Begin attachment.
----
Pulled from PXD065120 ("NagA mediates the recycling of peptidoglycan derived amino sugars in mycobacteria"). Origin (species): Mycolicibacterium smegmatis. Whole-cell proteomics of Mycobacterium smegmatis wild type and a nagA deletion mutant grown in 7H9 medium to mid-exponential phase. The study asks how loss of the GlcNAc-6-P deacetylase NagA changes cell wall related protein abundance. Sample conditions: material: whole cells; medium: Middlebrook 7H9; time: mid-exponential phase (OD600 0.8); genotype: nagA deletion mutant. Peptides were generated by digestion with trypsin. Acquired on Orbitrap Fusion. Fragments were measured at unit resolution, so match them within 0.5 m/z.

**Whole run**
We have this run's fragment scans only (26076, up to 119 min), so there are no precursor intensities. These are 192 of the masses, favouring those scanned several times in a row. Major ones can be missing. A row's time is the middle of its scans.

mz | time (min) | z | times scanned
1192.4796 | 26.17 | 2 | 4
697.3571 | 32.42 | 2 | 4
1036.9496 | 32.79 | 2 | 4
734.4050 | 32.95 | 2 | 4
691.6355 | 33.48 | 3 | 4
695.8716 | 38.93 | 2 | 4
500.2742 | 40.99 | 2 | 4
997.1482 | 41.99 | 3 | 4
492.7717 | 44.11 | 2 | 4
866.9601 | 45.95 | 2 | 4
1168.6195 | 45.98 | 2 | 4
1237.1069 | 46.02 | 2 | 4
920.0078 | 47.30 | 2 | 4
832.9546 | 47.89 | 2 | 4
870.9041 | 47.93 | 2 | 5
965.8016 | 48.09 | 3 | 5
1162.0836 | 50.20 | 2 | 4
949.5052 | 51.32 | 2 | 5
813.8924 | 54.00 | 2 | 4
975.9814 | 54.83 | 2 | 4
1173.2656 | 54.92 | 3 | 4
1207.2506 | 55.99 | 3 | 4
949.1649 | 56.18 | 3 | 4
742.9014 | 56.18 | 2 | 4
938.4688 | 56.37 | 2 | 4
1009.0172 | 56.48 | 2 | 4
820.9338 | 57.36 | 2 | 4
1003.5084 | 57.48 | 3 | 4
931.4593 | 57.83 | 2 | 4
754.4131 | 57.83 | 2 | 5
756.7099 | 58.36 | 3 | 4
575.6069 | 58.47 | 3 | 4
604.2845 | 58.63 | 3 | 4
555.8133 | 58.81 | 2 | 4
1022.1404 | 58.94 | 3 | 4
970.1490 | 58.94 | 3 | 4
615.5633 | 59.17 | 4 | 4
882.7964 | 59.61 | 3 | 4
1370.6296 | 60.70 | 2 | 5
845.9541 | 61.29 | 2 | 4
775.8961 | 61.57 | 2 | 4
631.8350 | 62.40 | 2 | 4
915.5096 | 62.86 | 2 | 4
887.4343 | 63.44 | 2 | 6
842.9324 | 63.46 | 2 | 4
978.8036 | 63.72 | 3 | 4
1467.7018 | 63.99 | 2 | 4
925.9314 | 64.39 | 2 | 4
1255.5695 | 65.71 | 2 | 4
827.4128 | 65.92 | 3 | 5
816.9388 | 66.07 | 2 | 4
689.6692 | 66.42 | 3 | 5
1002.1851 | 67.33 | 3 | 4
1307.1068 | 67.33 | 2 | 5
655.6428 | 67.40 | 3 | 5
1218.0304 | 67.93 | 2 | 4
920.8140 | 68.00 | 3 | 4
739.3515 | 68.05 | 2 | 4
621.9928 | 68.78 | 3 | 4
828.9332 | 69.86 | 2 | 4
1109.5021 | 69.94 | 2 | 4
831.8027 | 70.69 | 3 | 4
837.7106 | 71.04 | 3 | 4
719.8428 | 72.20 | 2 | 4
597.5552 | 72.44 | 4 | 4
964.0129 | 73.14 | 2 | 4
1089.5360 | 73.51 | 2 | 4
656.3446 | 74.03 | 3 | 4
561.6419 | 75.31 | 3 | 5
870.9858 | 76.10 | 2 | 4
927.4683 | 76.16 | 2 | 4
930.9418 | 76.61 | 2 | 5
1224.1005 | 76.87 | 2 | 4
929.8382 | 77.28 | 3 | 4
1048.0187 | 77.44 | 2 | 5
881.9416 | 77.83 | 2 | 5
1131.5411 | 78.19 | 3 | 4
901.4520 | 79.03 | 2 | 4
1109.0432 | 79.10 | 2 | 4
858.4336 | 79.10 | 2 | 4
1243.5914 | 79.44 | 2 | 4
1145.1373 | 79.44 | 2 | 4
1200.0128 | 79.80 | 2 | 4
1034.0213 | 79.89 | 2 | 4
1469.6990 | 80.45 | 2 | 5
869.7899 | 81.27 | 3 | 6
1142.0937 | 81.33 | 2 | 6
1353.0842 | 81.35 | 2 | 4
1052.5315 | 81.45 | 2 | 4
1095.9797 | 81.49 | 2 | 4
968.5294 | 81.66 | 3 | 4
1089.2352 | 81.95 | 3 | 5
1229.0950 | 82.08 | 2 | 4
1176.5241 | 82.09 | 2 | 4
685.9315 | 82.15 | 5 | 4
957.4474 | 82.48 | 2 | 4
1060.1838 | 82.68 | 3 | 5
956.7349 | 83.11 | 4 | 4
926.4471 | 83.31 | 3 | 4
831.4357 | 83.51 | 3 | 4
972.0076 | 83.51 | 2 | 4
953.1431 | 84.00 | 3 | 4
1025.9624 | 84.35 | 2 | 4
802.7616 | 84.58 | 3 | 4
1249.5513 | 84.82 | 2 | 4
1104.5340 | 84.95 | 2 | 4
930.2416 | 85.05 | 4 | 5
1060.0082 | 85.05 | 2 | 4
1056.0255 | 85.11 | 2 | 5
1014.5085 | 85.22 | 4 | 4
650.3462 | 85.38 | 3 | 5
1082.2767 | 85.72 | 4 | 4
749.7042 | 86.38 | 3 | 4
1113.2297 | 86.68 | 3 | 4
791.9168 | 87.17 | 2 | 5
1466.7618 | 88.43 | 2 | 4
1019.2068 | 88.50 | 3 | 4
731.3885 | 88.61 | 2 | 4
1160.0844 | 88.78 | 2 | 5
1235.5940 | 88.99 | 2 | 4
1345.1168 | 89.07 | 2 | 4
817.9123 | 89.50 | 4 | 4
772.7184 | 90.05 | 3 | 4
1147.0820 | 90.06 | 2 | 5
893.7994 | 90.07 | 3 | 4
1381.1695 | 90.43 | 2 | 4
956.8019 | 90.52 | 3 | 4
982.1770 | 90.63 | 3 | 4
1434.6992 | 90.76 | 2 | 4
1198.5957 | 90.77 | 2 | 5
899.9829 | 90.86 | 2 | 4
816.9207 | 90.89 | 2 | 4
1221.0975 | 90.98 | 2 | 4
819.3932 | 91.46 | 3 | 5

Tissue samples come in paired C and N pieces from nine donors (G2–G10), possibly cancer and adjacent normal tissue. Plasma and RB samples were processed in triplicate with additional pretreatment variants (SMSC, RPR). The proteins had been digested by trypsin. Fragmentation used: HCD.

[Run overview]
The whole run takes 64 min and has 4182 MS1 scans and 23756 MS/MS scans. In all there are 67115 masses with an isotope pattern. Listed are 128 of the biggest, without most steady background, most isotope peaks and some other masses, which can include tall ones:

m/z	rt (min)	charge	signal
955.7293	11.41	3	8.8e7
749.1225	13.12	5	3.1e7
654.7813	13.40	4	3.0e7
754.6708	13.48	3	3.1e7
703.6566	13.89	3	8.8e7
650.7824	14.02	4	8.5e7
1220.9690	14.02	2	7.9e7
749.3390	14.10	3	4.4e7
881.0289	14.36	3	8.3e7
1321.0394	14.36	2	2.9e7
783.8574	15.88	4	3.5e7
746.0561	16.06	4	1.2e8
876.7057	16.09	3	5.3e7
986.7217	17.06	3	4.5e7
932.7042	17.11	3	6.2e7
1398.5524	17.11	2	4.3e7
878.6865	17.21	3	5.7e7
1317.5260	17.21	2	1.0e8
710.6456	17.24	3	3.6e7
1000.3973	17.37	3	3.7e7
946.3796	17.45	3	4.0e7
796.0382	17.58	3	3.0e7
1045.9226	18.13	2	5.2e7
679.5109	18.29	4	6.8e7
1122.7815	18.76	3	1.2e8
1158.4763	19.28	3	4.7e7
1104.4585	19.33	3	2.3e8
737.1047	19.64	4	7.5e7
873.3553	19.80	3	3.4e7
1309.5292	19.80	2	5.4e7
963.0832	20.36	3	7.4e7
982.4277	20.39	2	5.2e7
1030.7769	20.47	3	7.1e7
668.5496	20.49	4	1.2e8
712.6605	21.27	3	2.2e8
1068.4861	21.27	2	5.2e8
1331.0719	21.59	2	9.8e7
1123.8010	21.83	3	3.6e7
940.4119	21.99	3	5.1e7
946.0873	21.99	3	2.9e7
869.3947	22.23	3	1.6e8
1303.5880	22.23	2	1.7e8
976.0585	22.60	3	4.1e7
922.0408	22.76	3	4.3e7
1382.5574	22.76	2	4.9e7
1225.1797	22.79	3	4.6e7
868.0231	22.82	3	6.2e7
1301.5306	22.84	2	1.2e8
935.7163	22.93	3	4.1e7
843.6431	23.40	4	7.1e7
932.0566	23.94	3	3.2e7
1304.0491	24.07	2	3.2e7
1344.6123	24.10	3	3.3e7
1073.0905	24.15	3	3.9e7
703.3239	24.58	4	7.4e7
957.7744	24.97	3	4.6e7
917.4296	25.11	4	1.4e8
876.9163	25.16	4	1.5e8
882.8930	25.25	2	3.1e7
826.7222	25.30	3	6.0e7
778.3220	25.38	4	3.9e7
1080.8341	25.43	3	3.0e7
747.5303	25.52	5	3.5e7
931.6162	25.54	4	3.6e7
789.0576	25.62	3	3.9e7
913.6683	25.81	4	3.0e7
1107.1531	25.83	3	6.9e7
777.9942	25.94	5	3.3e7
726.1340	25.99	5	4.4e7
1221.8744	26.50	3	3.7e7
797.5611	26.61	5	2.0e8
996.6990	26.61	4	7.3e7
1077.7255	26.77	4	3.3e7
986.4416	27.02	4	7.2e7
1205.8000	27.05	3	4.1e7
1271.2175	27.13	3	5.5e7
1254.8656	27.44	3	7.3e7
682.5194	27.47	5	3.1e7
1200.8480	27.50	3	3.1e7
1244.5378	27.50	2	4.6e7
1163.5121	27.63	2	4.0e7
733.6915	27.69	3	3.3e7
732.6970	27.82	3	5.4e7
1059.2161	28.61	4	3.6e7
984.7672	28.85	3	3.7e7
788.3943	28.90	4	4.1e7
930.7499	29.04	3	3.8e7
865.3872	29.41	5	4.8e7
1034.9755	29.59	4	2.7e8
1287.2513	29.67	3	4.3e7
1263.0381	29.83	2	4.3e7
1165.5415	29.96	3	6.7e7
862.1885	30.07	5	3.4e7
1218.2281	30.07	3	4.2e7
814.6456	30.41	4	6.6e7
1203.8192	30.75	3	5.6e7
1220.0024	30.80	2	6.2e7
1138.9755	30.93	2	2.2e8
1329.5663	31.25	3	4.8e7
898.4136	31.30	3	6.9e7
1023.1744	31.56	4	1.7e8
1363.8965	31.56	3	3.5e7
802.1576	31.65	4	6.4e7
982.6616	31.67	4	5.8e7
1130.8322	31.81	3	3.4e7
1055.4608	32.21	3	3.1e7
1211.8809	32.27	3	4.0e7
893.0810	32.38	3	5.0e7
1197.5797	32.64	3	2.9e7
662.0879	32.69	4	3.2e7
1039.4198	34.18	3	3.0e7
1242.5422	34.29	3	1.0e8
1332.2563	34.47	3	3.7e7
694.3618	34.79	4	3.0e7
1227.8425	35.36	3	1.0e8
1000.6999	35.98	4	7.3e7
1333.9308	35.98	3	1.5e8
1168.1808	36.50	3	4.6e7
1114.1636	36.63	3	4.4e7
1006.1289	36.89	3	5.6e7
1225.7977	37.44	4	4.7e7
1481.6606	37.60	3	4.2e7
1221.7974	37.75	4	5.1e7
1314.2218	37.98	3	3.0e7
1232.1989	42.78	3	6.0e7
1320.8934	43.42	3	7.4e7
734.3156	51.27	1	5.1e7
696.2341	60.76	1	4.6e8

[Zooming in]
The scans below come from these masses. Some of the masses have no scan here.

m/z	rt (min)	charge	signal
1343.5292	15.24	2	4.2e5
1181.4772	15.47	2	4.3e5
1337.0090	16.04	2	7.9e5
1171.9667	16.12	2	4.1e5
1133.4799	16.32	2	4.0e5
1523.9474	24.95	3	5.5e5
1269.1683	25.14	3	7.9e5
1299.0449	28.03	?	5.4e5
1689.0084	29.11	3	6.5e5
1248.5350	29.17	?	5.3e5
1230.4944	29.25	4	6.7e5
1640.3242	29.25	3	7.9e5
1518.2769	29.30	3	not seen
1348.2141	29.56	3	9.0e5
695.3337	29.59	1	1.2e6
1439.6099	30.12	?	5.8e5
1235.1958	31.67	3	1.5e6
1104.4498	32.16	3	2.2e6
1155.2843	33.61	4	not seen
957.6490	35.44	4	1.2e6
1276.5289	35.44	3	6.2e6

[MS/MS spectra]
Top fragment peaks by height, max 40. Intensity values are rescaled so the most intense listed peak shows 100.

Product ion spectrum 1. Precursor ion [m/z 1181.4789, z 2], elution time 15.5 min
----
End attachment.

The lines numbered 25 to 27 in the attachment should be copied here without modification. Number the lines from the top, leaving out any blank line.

1173.2656 | 54.92 | 3 | 4
1207.2506 | 55.99 | 3 | 4
949.1649 | 56.18 | 3 | 4